How the learned court below happened to view the uncontradicted testimony in this case, as it did, can be explained only on the ground that it came to regard as evidence the disparagements of the plaintiff's testimony which the defendant sought to inject or insinuate. At the very outset of the trial counsel for the defendant stated to the court that "the defendant wishes to announce that we are willing to admit responsibility for the accident and ask the jury to assess fair and reasonable damages." And, immediately after the plaintiff rested her case the defendant also rested without offering any testimony. Yet, the opinion for the court below states that, in passing upon the motion for a new trial, "We have consequently ignored the defendant's testimony which tended to minimize the injuries suffered by the plaintiff." There was not a word of such testimony in the record. Counsel for the defendant states in the appellee's history of the case that "The defendant had admitted liability and produced no testimony

[ 390 Pa. Page 493]

    in order to secure the right to close to the jury last." If by that statement, the defendant means to suggest that there was countervailing testimony available which the defendant chose not to offer merely to gain a tactical trial advantage in order of summation to the jury, the implication is unfair and must be discountenanced. The inference that, had the testimony adduced by the plaintiff been open to controversion, the defendant would have introduced the contradicting proofs, stands unimpaired, and the jury was, therefore, warranted in accepting the testimony for the plaintiff at face value. Such being the case, the size of the verdict does not shock our conscience and, consequently, was not excessive. Accordingly, the granting of a new trial constituted a palpable abuse of discretion.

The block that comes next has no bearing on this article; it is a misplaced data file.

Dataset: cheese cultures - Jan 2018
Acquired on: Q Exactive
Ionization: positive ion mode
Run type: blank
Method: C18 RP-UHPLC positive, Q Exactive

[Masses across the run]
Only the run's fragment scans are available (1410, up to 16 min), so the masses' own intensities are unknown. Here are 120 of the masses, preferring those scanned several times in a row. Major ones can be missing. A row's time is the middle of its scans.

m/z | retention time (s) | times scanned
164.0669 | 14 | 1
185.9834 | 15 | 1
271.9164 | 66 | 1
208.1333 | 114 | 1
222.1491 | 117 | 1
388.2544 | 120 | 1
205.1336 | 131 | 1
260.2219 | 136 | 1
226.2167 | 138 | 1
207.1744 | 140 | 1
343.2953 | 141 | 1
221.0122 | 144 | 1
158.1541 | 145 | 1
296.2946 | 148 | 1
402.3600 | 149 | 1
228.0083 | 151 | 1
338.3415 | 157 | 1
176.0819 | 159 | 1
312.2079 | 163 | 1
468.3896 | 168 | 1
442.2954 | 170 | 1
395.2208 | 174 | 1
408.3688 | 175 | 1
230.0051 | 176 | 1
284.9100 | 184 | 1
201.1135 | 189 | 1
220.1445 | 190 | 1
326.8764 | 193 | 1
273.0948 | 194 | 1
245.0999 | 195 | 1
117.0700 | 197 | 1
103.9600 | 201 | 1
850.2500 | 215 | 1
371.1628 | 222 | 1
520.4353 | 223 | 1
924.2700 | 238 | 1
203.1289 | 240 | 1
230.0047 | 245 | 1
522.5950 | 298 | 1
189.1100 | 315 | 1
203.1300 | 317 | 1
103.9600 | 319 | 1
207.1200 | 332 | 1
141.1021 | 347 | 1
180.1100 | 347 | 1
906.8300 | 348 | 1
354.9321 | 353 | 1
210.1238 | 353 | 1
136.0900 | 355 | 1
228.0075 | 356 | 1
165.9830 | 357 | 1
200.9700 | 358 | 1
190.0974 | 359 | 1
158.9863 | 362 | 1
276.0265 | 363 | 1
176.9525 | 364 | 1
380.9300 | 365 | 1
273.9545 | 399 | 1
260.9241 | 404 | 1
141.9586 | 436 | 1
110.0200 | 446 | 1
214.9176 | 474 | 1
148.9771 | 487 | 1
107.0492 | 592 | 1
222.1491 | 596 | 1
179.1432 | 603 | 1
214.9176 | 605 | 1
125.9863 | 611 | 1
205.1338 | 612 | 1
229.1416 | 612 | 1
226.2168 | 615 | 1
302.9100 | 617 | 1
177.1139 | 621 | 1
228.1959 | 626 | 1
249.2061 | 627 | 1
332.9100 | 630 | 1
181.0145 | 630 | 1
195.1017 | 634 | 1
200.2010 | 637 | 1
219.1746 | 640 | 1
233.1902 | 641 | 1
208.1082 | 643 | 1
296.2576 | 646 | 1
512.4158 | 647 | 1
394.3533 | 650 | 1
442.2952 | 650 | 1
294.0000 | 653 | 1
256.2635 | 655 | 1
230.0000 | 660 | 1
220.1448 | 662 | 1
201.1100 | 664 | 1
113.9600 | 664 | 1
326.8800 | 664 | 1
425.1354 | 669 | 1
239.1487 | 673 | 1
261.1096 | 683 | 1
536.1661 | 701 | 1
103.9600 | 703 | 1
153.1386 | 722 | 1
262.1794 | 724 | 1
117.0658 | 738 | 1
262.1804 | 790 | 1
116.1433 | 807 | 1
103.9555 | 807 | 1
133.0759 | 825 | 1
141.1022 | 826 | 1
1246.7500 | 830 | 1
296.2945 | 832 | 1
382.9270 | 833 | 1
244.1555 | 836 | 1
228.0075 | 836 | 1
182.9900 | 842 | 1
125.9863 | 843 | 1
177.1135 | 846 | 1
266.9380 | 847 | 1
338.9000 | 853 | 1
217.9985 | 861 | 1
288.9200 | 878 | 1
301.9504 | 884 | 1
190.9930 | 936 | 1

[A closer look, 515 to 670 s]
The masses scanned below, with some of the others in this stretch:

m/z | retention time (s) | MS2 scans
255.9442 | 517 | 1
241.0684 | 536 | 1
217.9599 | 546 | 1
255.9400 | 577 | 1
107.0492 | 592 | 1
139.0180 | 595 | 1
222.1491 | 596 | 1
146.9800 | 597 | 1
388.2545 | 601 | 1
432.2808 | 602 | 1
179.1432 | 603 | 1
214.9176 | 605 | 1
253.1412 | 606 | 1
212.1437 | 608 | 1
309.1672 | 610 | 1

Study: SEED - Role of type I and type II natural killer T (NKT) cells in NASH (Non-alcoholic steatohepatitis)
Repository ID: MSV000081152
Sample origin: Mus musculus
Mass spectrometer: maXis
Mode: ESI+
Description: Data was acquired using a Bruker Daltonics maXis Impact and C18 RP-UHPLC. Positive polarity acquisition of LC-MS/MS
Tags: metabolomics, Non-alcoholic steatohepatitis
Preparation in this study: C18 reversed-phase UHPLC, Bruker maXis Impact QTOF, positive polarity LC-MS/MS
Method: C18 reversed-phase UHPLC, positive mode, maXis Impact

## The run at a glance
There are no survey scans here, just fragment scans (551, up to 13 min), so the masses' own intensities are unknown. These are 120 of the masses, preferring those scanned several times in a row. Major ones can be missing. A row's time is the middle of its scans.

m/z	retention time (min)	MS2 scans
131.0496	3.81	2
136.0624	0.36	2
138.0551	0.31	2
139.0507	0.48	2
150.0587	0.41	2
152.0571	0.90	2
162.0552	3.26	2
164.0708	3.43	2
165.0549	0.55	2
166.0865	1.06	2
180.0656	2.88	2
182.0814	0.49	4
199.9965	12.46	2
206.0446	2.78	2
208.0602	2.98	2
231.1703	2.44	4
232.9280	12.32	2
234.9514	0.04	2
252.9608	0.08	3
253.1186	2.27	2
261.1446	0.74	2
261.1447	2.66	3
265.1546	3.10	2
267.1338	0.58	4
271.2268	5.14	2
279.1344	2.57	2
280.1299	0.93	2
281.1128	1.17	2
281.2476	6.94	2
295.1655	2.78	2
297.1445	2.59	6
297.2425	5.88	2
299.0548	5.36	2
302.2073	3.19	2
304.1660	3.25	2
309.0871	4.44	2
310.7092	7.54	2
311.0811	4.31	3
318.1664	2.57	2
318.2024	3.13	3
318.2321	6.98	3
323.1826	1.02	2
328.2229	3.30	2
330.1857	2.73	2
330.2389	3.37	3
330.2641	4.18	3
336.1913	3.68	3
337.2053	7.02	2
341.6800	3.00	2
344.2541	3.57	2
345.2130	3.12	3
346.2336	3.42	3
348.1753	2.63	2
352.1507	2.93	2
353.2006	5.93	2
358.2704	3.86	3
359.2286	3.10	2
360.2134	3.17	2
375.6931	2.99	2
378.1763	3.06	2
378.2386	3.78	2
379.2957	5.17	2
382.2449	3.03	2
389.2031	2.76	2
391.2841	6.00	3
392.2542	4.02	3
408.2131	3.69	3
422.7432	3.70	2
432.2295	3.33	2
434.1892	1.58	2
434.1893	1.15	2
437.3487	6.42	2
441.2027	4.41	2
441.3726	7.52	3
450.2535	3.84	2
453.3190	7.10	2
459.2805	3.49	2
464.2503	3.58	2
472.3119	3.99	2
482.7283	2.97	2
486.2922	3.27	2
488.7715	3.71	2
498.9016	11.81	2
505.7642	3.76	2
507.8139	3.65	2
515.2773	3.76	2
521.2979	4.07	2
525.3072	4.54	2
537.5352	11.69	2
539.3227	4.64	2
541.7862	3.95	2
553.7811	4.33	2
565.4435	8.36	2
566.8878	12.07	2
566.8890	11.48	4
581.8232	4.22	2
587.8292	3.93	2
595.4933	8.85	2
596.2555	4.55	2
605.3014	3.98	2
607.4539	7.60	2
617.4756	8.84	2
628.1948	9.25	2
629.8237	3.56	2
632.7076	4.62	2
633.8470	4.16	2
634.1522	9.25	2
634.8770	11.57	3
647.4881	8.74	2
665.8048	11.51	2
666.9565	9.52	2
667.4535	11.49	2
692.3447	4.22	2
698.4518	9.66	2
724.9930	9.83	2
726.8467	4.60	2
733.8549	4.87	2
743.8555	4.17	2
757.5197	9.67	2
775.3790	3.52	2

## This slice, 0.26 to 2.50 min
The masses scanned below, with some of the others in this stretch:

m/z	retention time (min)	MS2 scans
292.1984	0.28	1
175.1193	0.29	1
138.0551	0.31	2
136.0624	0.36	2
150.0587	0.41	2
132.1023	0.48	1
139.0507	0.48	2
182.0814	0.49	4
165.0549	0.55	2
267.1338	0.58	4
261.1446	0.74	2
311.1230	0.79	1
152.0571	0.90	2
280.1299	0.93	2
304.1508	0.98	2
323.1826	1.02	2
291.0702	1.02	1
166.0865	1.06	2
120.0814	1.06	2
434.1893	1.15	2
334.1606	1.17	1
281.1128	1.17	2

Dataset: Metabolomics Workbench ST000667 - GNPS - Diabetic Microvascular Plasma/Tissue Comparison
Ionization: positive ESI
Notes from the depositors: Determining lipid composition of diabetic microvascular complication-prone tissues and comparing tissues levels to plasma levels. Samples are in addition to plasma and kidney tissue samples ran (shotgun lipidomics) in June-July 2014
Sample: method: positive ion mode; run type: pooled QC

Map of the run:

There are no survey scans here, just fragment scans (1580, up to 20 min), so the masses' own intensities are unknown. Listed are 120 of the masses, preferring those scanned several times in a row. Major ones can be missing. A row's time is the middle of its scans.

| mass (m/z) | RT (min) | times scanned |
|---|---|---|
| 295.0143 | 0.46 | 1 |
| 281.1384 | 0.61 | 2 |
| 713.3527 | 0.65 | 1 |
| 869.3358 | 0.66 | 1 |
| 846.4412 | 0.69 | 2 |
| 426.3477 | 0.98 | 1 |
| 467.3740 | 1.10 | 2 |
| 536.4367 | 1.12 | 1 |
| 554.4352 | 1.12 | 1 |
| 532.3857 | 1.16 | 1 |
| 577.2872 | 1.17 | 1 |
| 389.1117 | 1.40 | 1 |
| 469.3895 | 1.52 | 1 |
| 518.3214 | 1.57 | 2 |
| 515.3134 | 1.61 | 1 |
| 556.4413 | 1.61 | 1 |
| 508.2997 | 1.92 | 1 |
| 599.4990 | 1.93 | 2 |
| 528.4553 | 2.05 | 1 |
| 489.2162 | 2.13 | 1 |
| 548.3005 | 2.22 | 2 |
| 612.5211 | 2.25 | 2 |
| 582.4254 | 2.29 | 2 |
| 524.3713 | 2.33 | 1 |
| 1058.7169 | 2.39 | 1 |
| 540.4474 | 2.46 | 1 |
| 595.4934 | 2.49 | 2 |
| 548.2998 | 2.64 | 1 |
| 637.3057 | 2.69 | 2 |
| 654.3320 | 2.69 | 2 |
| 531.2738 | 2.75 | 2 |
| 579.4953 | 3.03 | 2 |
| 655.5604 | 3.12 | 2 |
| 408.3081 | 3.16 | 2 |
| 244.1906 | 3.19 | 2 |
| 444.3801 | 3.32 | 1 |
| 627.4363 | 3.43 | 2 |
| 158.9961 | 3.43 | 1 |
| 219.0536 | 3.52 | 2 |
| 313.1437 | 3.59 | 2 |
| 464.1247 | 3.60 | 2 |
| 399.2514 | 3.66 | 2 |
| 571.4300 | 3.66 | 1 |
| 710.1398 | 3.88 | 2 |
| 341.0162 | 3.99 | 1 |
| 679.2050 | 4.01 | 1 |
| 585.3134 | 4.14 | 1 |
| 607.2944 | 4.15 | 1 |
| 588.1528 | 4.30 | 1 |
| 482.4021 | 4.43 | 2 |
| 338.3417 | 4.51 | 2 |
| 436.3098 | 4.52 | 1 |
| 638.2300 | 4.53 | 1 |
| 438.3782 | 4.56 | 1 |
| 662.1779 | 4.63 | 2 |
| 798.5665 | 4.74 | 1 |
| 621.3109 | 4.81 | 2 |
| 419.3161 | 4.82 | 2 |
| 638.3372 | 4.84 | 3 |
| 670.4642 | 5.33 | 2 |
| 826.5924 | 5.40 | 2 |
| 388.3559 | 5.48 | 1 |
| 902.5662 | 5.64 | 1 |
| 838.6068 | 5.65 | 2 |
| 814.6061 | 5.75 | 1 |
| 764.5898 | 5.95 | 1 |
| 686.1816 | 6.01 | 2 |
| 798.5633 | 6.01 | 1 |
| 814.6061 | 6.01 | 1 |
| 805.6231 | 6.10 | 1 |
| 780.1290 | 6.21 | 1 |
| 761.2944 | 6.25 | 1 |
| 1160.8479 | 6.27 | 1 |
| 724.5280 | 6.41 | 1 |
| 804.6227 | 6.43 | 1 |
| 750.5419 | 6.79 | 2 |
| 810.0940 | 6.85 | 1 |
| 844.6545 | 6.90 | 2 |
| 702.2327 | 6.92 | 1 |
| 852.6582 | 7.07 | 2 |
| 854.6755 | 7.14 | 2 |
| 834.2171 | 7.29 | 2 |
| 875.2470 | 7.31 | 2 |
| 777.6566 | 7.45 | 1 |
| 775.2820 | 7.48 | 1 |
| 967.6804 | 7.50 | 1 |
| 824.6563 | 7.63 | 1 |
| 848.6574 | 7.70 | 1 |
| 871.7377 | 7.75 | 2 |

Disposition

The order of the court below is reversed and judgment is here entered on the verdict for the plaintiff.

19571118

© 1998 VersusLaw Inc.